American officials say the decision to block Secretary-General Boutros Boutros-Ghali from a second term is aimed at encouraging Congress, which has little confidence in his leadership, to pay more than $1 billion the United States owes the world body.
The leadership debate has thrown the United Nations into crisis, but U.S. officials say the decision to veto another term for the 73-year-old Egyptian diplomat was irrevocable."New leadership is needed in the United Nations," White House spokesman Mike McCurry said Thursday. "It's quite clear that Boutros Boutros-Ghali lacks confidence within the United States Congress - and we must go to Congress to request the funding."
The Republican-dominated Congress believes the United Nations needs reform, "and to carry that out, you're going to have to bring in fresh blood," said Rep. Lee Hamilton, D-Ind.
The 15-member Security Council must agree on a candidate and forward the name to the 185-member General Assembly for ratification before Boutros-Ghali's term expires Dec. 31. As one of the five permanent council members, the United States can block any candidate.
Former Sen. Bob Dole, the likely Republican presidential nominee, said through his staff that Clinton was following Dole's lead in opposing Boutros-Ghali's candidacy.
Congress has withheld funds to the United Nations to press for reform in the bureaucracy and prune expensive programs, agencies and operations which the U.S. legislators argue have outlived their usefulness.
Most U.N. member states, on the other hand, blame the organization's bankruptcy on the United States' failure to pay its bills.
U.N. spokesman Ahmad Fawzi described Boutros-Ghali as "the greatest reformer in U.N. history" and denounced critics for spreading "lies" about the organization.
"If you count the number of reform procedures undertaken during the past three or four years, you will find that no U.N. administration has undertaken such massive reform steps," Fawzi said.
He cited a "no growth" budget, a hiring freeze, staff reductions and the appointment of an auditor to oversee reform.
But U.S. officials said Boutros-Ghali had been slow to initiate reform and that he only accepted changes under pressure.
"For better or worse, Secretary-General Boutros Boutros-Ghali has been identified with a lack of action on reform," U.S. Ambassador Madeleine Albright told CNN. "We would like to see a U.N. that puts all its energy behind reforming, so we would like to see a new leader."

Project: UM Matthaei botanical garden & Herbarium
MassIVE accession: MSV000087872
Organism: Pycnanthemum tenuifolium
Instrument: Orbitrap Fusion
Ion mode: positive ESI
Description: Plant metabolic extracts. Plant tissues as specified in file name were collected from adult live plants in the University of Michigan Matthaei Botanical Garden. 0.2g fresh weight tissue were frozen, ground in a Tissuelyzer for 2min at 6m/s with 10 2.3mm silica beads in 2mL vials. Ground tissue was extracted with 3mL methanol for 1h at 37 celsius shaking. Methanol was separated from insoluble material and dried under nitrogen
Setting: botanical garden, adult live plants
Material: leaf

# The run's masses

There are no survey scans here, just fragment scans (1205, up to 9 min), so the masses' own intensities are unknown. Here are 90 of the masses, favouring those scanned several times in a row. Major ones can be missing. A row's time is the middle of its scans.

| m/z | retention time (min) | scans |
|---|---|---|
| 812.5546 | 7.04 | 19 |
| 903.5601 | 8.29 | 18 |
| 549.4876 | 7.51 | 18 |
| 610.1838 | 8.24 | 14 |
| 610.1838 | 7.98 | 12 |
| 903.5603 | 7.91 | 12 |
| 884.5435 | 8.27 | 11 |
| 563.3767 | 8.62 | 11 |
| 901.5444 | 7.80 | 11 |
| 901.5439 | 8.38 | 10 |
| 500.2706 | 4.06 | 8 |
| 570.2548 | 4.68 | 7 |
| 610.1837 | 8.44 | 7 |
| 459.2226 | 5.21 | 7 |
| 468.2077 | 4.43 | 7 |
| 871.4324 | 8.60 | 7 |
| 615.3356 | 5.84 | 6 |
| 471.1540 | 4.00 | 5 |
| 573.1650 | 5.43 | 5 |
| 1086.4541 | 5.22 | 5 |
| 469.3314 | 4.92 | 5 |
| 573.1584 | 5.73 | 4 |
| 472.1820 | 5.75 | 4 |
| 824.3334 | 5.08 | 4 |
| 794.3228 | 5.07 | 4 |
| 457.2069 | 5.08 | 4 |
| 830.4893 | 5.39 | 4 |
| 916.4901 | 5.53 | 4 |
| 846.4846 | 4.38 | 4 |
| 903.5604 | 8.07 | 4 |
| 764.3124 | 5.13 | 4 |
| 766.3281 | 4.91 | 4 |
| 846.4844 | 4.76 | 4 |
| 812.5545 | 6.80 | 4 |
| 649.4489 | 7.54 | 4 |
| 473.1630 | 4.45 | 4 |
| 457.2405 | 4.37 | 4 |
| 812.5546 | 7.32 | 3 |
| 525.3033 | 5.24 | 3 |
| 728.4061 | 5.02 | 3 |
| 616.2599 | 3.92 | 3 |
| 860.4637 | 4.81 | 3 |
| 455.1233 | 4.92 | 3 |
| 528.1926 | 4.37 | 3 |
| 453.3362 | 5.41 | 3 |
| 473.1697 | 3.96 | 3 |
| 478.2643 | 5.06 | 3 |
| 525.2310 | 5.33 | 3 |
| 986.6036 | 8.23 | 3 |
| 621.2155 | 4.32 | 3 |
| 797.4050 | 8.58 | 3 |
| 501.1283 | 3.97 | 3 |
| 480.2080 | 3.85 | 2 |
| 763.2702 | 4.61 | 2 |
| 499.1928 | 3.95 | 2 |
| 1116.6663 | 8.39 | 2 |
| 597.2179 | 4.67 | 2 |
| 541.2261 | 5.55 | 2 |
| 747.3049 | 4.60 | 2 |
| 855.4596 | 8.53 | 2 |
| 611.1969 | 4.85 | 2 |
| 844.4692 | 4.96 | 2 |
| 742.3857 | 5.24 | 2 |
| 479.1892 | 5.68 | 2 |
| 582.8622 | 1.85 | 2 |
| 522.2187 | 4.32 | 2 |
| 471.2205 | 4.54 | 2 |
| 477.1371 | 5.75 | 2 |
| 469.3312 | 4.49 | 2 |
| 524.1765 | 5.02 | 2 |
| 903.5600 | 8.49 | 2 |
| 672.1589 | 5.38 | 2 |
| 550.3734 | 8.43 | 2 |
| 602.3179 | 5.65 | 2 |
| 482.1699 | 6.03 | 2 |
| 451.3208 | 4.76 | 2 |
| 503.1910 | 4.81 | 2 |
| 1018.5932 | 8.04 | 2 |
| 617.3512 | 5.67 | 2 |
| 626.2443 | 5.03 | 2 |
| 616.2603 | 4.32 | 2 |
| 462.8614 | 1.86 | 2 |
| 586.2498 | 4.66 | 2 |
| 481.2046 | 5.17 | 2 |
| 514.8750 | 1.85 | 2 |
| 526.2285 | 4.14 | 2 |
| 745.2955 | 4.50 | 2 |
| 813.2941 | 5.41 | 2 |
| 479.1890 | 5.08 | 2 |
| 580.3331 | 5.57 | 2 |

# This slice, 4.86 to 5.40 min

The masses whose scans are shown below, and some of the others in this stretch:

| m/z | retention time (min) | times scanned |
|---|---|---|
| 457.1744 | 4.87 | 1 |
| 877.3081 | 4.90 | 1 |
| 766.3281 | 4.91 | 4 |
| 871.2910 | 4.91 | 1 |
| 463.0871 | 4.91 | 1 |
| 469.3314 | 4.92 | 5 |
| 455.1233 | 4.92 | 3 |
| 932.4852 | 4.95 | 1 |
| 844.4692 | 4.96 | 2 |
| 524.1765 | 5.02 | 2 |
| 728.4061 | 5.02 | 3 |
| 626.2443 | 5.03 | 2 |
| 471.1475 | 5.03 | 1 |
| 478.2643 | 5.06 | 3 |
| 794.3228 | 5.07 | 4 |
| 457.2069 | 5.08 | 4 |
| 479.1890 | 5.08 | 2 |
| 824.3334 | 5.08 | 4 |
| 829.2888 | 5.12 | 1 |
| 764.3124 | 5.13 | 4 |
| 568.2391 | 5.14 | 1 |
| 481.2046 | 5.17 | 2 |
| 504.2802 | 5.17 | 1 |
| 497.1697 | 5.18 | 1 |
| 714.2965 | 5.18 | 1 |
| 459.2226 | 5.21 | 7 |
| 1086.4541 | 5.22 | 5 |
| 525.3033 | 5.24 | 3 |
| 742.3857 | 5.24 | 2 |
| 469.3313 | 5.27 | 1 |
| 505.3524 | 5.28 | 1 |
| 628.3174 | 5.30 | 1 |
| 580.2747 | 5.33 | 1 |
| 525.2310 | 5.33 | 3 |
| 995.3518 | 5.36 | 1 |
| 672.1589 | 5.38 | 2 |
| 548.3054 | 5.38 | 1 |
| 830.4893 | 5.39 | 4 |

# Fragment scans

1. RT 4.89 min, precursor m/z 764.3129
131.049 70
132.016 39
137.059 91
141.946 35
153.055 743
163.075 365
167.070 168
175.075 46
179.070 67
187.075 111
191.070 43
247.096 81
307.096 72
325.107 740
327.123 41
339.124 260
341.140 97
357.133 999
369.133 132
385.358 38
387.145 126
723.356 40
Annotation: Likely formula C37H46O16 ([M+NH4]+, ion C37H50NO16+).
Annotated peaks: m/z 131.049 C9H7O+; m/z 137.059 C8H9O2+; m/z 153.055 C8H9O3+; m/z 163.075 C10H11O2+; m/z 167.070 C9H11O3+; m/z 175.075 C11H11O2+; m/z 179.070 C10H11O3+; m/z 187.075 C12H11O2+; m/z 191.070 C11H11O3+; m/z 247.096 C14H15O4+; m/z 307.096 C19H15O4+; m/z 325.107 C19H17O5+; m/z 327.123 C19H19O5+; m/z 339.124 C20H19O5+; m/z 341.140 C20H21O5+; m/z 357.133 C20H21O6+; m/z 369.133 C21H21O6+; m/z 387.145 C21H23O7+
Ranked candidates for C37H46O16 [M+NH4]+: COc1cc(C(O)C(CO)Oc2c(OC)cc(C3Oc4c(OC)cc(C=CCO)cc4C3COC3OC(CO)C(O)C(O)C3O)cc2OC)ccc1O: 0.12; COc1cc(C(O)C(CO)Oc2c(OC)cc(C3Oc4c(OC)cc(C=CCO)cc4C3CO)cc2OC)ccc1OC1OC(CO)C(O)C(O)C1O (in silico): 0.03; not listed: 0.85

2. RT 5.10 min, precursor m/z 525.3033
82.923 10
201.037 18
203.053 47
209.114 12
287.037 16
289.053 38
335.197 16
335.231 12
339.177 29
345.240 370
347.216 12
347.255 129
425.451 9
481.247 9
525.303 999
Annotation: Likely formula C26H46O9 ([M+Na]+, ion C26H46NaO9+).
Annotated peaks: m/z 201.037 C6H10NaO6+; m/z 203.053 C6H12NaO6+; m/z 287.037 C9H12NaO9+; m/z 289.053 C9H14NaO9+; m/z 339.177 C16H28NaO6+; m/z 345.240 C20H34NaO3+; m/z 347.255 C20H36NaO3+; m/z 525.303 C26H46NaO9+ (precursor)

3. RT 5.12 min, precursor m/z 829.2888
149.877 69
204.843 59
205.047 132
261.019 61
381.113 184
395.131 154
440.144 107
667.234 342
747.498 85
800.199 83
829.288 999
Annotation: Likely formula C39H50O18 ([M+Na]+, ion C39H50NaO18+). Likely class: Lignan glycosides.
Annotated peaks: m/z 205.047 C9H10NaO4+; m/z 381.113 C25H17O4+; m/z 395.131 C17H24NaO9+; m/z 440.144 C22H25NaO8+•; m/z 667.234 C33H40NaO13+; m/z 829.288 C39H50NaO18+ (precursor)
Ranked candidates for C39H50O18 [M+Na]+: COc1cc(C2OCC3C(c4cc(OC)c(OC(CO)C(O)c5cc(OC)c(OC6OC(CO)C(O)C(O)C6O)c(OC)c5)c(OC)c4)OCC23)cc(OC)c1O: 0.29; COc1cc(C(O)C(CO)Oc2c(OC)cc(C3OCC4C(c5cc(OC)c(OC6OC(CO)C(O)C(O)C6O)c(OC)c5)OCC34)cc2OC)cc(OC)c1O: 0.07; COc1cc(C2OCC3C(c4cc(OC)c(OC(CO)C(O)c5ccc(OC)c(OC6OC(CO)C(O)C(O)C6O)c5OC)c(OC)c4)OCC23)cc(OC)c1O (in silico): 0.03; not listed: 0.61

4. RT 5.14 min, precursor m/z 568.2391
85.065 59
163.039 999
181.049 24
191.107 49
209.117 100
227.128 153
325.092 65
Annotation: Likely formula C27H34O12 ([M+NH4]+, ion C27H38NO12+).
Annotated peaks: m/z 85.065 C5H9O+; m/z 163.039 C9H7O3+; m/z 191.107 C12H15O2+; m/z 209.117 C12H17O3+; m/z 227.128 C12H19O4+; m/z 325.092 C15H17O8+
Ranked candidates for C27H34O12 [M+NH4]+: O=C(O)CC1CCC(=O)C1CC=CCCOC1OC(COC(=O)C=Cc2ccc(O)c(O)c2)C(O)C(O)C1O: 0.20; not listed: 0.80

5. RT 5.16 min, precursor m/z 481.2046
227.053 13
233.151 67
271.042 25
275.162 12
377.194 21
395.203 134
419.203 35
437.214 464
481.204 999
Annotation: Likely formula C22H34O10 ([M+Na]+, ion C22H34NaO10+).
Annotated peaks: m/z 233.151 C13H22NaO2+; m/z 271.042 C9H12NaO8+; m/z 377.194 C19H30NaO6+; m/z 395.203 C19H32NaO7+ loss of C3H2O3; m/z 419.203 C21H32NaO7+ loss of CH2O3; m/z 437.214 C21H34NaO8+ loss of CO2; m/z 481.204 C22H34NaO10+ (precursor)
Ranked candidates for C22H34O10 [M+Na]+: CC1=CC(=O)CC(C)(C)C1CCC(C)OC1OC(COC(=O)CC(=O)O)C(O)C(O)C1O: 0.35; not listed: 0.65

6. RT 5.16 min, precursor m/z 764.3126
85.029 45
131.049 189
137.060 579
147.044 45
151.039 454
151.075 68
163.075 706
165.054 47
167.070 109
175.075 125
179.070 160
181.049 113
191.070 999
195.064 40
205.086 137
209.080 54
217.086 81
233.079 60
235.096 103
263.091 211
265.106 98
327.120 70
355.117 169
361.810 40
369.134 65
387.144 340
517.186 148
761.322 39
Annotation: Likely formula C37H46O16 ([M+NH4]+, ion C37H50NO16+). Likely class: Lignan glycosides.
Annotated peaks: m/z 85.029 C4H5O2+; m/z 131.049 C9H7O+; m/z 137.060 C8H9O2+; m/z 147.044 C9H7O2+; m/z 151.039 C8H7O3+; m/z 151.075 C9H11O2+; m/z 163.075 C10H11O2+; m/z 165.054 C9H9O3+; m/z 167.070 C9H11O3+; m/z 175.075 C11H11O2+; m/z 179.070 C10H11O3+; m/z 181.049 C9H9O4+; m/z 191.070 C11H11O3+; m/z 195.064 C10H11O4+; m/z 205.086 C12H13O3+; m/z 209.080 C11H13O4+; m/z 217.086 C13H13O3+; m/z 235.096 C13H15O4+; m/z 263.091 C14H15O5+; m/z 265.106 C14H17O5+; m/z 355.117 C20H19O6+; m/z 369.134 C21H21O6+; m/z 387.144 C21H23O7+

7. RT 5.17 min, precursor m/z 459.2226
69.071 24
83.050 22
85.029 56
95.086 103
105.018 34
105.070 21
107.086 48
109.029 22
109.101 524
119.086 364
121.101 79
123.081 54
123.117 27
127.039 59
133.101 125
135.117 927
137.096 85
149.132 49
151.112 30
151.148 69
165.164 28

Diplomats from Britain, France, Russia and other leading countries said they were caught off guard by the U.S. announcement and refused to comment on the situation.
France had been Boutros-Ghali's strongest supporter among the five permanent members of the council, which also includes the United States, Britain, Russia and China.
Boutros-Ghali is popular among the Africans as well as many Latin American and Asian countries. Egyptian Ambassador Nabil Elaraby said Boutros-Ghali could count on Egypt's "unlimited support."
But U.S. officials were gambling that in the end, most member states would conclude that it was better to choose another secretary-general than risk a battle with Washington that could destroy support for the United Nations among its strongest member.
A U.S. official, speaking on condition of anonymity, said Albright initiated discussions within the Administration late last year to determine whether to support Boutros-Ghali.
Once the decision was taken to block him, Secretary of State Warren Christopher offered him a one-year extension as a face-saving gesture and to give member states time to find a suitable successor.
Boutros-Ghali rejected the offer this week, and the administration decided to make its opposition public, the official said.